Alain Locke (1925), portrait by Winold Reiss from The New Negro: An Interpretation. Schomburg Center for Research in Black Culture, Manuscripts, Archives and Rare Books Division, The New York Public Library.
From the first issue of Harlem magazine, November 1928
Artistically it is the one fundamental question for us today.—Art or Propaganda. Which? Is this more the generation of the prophet or that of the poet; shall our intellectual and cultural leadership preach and exhort or sing? I believe we are at that interesting moment when the prophet becomes the poet and when prophecy becomes the expressive song, the chant of fulfillment. We have had too many Jeremiahs, major and minor;—and too much of the drab wilderness. My chief objection to propaganda, apart from its besetting sin of monotony and disproportion, is that it perpetuates the position of group inferiority even in crying out against it. For it lives and speaks under the shadow of a dominant majority whom it harangues, cajoles, threatens, or supplicates. It is too extroverted for balance or poise or inner dignity and self-respect. Art in the best sense is rooted in self-expression and whether naive or sophisticated is self-contained. In our spiritual growth genius and talent must more and more choose the role of group expression, or even at times the role of free individualistic expression,—in a word must choose art and put aside propaganda.
The literature and art of the younger generation already reflects this shift of psychology, this regeneration of spirit. David should be its patron saint: it should confront the Philistines with its live smooth pebbles fearlessly. There is more strength in a confident camp than in a threatened enemy. The sense of inferiority must be innerly compensated, self-conviction must supplant self-justification and in the dignity of this attitude a convinced minority must confront a condescending majority. Art cannot completely accomplish this, but I believe it can lead the way.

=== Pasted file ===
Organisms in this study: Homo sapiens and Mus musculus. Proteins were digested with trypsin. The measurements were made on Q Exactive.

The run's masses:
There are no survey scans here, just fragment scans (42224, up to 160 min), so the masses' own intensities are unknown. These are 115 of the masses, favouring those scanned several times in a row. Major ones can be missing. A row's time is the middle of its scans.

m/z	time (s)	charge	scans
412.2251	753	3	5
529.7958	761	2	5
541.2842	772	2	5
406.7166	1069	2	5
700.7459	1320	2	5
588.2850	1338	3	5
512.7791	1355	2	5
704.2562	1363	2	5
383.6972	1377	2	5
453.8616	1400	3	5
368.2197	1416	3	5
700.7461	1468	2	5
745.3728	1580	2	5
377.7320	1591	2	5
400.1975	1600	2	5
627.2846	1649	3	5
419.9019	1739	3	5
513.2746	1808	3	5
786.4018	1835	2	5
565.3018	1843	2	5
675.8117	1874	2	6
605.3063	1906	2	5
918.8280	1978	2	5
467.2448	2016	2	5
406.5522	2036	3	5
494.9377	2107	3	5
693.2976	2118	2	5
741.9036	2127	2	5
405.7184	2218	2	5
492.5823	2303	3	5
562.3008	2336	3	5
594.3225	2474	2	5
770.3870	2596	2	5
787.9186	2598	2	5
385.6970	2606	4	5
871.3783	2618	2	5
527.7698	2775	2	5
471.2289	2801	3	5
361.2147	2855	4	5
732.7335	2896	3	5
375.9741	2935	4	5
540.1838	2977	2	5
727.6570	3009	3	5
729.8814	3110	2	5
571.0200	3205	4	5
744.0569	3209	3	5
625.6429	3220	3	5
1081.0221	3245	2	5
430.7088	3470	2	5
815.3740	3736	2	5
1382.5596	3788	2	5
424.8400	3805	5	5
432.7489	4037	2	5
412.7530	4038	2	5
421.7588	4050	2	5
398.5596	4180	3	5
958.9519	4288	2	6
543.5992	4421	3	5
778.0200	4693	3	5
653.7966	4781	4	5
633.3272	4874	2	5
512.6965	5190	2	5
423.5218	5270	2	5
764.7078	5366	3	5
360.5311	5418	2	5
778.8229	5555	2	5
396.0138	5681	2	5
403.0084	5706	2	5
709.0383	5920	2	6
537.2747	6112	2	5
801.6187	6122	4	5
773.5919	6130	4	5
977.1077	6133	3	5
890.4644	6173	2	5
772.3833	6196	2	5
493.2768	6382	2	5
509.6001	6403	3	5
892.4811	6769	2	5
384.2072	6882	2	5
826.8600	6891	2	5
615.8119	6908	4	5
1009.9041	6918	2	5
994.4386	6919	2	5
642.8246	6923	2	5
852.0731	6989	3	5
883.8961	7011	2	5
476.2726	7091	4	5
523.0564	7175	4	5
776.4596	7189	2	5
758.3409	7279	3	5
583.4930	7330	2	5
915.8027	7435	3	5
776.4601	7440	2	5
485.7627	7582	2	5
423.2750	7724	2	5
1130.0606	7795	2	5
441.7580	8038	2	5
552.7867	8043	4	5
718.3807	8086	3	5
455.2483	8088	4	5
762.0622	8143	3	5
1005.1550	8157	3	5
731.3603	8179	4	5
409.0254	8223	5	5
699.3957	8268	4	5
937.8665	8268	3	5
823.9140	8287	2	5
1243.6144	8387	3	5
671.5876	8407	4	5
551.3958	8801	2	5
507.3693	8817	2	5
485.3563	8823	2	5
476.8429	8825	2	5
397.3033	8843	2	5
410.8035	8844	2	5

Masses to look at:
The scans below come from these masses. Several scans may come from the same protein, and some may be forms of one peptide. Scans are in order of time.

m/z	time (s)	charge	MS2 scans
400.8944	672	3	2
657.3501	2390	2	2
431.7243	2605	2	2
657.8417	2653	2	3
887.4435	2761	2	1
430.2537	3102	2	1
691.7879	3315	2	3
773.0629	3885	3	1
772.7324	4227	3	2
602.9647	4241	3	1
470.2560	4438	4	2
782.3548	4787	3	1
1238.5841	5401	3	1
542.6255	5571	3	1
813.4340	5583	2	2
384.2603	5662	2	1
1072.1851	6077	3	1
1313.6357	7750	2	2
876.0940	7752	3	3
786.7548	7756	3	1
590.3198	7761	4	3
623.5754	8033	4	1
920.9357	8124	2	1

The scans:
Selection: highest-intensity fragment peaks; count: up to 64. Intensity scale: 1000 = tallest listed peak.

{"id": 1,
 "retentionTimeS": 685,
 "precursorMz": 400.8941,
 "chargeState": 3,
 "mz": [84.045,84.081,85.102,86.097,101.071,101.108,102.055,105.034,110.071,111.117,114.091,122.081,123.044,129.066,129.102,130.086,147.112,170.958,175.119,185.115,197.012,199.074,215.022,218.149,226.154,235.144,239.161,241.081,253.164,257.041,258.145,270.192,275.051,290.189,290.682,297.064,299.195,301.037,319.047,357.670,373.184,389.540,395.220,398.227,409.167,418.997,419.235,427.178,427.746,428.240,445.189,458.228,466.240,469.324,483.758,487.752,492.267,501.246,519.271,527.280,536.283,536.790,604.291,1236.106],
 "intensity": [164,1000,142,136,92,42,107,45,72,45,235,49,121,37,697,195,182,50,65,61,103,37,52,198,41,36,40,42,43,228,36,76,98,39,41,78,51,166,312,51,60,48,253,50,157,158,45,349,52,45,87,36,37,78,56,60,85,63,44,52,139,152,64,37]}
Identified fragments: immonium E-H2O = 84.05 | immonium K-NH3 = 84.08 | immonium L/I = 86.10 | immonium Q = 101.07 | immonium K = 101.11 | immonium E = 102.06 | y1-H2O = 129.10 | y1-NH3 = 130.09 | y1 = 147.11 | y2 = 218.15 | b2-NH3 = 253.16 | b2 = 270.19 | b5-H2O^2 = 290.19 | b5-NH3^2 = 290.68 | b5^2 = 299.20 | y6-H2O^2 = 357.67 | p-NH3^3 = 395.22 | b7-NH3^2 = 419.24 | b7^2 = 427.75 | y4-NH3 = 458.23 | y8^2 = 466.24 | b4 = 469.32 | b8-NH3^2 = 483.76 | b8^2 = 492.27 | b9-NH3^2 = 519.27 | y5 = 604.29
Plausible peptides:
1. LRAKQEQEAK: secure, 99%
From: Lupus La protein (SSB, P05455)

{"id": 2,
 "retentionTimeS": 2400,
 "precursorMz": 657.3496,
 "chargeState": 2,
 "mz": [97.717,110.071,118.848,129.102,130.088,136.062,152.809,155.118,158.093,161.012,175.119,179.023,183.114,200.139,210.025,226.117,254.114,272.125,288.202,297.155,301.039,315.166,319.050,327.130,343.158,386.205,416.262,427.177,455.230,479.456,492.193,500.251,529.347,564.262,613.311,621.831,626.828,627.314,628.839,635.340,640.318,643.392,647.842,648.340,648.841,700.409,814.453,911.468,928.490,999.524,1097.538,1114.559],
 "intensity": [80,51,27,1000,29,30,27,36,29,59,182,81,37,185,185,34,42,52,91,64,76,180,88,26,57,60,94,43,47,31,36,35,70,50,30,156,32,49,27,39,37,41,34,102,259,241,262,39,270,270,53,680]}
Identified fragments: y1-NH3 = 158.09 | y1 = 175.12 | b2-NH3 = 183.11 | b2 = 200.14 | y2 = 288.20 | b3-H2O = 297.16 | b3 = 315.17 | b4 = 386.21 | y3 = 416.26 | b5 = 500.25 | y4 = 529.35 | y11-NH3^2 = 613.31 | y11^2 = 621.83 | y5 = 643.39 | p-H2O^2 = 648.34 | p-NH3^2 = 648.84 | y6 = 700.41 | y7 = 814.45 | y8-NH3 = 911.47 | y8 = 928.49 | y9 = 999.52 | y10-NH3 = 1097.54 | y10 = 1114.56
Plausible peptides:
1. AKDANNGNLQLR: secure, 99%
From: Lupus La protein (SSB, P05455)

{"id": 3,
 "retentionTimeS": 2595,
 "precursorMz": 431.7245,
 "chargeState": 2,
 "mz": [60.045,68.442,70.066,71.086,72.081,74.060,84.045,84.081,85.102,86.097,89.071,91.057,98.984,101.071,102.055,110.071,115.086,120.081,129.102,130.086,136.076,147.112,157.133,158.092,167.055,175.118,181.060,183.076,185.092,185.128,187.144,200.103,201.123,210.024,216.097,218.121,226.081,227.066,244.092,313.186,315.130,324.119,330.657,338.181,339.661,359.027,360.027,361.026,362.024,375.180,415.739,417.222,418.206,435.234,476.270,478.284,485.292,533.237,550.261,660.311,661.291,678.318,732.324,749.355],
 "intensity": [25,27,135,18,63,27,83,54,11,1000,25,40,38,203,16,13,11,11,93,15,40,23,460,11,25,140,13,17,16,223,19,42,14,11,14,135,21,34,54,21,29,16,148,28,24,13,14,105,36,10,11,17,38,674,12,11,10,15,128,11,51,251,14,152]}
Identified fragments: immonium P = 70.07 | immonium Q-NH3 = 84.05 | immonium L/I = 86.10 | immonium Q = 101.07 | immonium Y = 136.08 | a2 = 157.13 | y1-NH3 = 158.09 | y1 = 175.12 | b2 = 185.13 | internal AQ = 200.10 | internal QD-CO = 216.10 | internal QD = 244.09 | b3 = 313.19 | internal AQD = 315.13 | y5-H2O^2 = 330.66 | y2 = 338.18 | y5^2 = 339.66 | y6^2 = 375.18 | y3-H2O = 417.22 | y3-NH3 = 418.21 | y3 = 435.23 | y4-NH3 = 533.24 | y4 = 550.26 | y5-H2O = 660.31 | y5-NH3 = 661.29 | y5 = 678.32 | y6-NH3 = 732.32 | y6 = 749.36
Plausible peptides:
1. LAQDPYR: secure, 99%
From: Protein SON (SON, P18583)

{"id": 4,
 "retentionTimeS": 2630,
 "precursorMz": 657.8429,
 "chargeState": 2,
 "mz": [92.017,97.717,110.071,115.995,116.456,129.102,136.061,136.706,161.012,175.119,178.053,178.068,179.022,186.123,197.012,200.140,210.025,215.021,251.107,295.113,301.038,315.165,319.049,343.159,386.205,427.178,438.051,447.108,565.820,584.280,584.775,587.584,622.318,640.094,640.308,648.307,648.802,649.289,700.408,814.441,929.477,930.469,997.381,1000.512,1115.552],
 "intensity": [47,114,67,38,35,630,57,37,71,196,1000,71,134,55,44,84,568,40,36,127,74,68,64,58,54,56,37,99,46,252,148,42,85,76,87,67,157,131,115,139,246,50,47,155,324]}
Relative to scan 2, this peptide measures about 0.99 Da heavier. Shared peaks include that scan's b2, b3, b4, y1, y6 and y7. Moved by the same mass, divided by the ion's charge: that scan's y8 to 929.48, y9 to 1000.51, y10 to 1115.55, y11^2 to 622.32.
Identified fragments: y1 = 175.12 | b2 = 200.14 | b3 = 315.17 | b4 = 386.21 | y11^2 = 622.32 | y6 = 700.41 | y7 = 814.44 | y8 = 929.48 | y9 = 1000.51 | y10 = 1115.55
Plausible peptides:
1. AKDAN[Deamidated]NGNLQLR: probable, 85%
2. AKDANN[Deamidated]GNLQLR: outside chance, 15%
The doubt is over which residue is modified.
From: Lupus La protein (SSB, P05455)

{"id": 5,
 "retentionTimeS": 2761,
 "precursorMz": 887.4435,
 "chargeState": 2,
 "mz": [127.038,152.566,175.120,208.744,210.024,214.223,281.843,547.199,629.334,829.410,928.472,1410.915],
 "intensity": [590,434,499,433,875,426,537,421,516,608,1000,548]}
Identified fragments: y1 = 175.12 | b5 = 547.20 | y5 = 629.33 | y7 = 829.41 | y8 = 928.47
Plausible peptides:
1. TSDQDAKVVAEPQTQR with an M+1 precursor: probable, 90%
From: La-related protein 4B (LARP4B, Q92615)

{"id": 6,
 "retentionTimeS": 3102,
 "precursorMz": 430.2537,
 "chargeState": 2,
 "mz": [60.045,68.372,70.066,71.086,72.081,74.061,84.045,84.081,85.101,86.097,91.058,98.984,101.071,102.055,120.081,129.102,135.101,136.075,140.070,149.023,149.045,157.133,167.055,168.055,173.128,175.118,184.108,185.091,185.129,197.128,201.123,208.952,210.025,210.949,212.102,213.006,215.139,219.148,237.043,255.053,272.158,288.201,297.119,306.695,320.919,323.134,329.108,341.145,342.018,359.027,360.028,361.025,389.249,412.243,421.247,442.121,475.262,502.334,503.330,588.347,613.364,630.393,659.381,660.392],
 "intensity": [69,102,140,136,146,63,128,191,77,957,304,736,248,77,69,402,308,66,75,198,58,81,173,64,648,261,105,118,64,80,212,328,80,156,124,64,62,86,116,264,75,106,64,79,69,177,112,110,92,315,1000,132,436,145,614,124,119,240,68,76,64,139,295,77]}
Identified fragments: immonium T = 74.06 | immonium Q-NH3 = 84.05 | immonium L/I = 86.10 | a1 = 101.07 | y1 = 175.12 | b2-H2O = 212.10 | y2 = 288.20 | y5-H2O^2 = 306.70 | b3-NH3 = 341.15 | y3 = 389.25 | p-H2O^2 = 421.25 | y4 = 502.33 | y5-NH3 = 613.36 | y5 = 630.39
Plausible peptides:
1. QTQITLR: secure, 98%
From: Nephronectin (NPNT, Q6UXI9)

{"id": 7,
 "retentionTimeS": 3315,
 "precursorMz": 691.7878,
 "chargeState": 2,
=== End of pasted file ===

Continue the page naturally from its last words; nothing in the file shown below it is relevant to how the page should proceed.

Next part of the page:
Our espousal of art thus becomes no mere idle acceptance of “art for art’s sake,” or cultivation of the last decadences of the over-civilized, but rather a deep realization of the fundamental purpose of art and of its function as a tap root of vigorous, flourishing living. Not all of our younger writers are deep enough in the subsoil of their native materials,—too many are pot-plants seeking a forced growth according to the exotic tastes of a pampered and decadent public. It is the art of the people that needs to be cultivated, not the art of the coteries. Propaganda itself is preferable to shallow, truckling imitation. Negro things may reasonably be a fad for others; for us they must be a religion. Beauty, however, is its best priest and psalms will be more effective than sermons.
Alain Locke (1885–1954) was an writer, philosopher, educator, patron of the arts, and early chronicler of the Harlem Renaissance. This essay appears later this month in The New Negro Aesthetic, an anthology of Locke’s writing for Penguin Classics edited by Jeffrey C. Stewart, whose book Alain Locke: The New Negro won the Pulitzer Prize for biography in 2018.
Also in Book Post: Read “What Shall We Do with the White People?” by pastor and abolitionist James W. C. Pennington (Anglo-African Magazine, January, 1860), from another recent Penguin Classics anthology, Unsung: Unheralded Narratives of American Slavery and Abolition.
Happy New Year friends!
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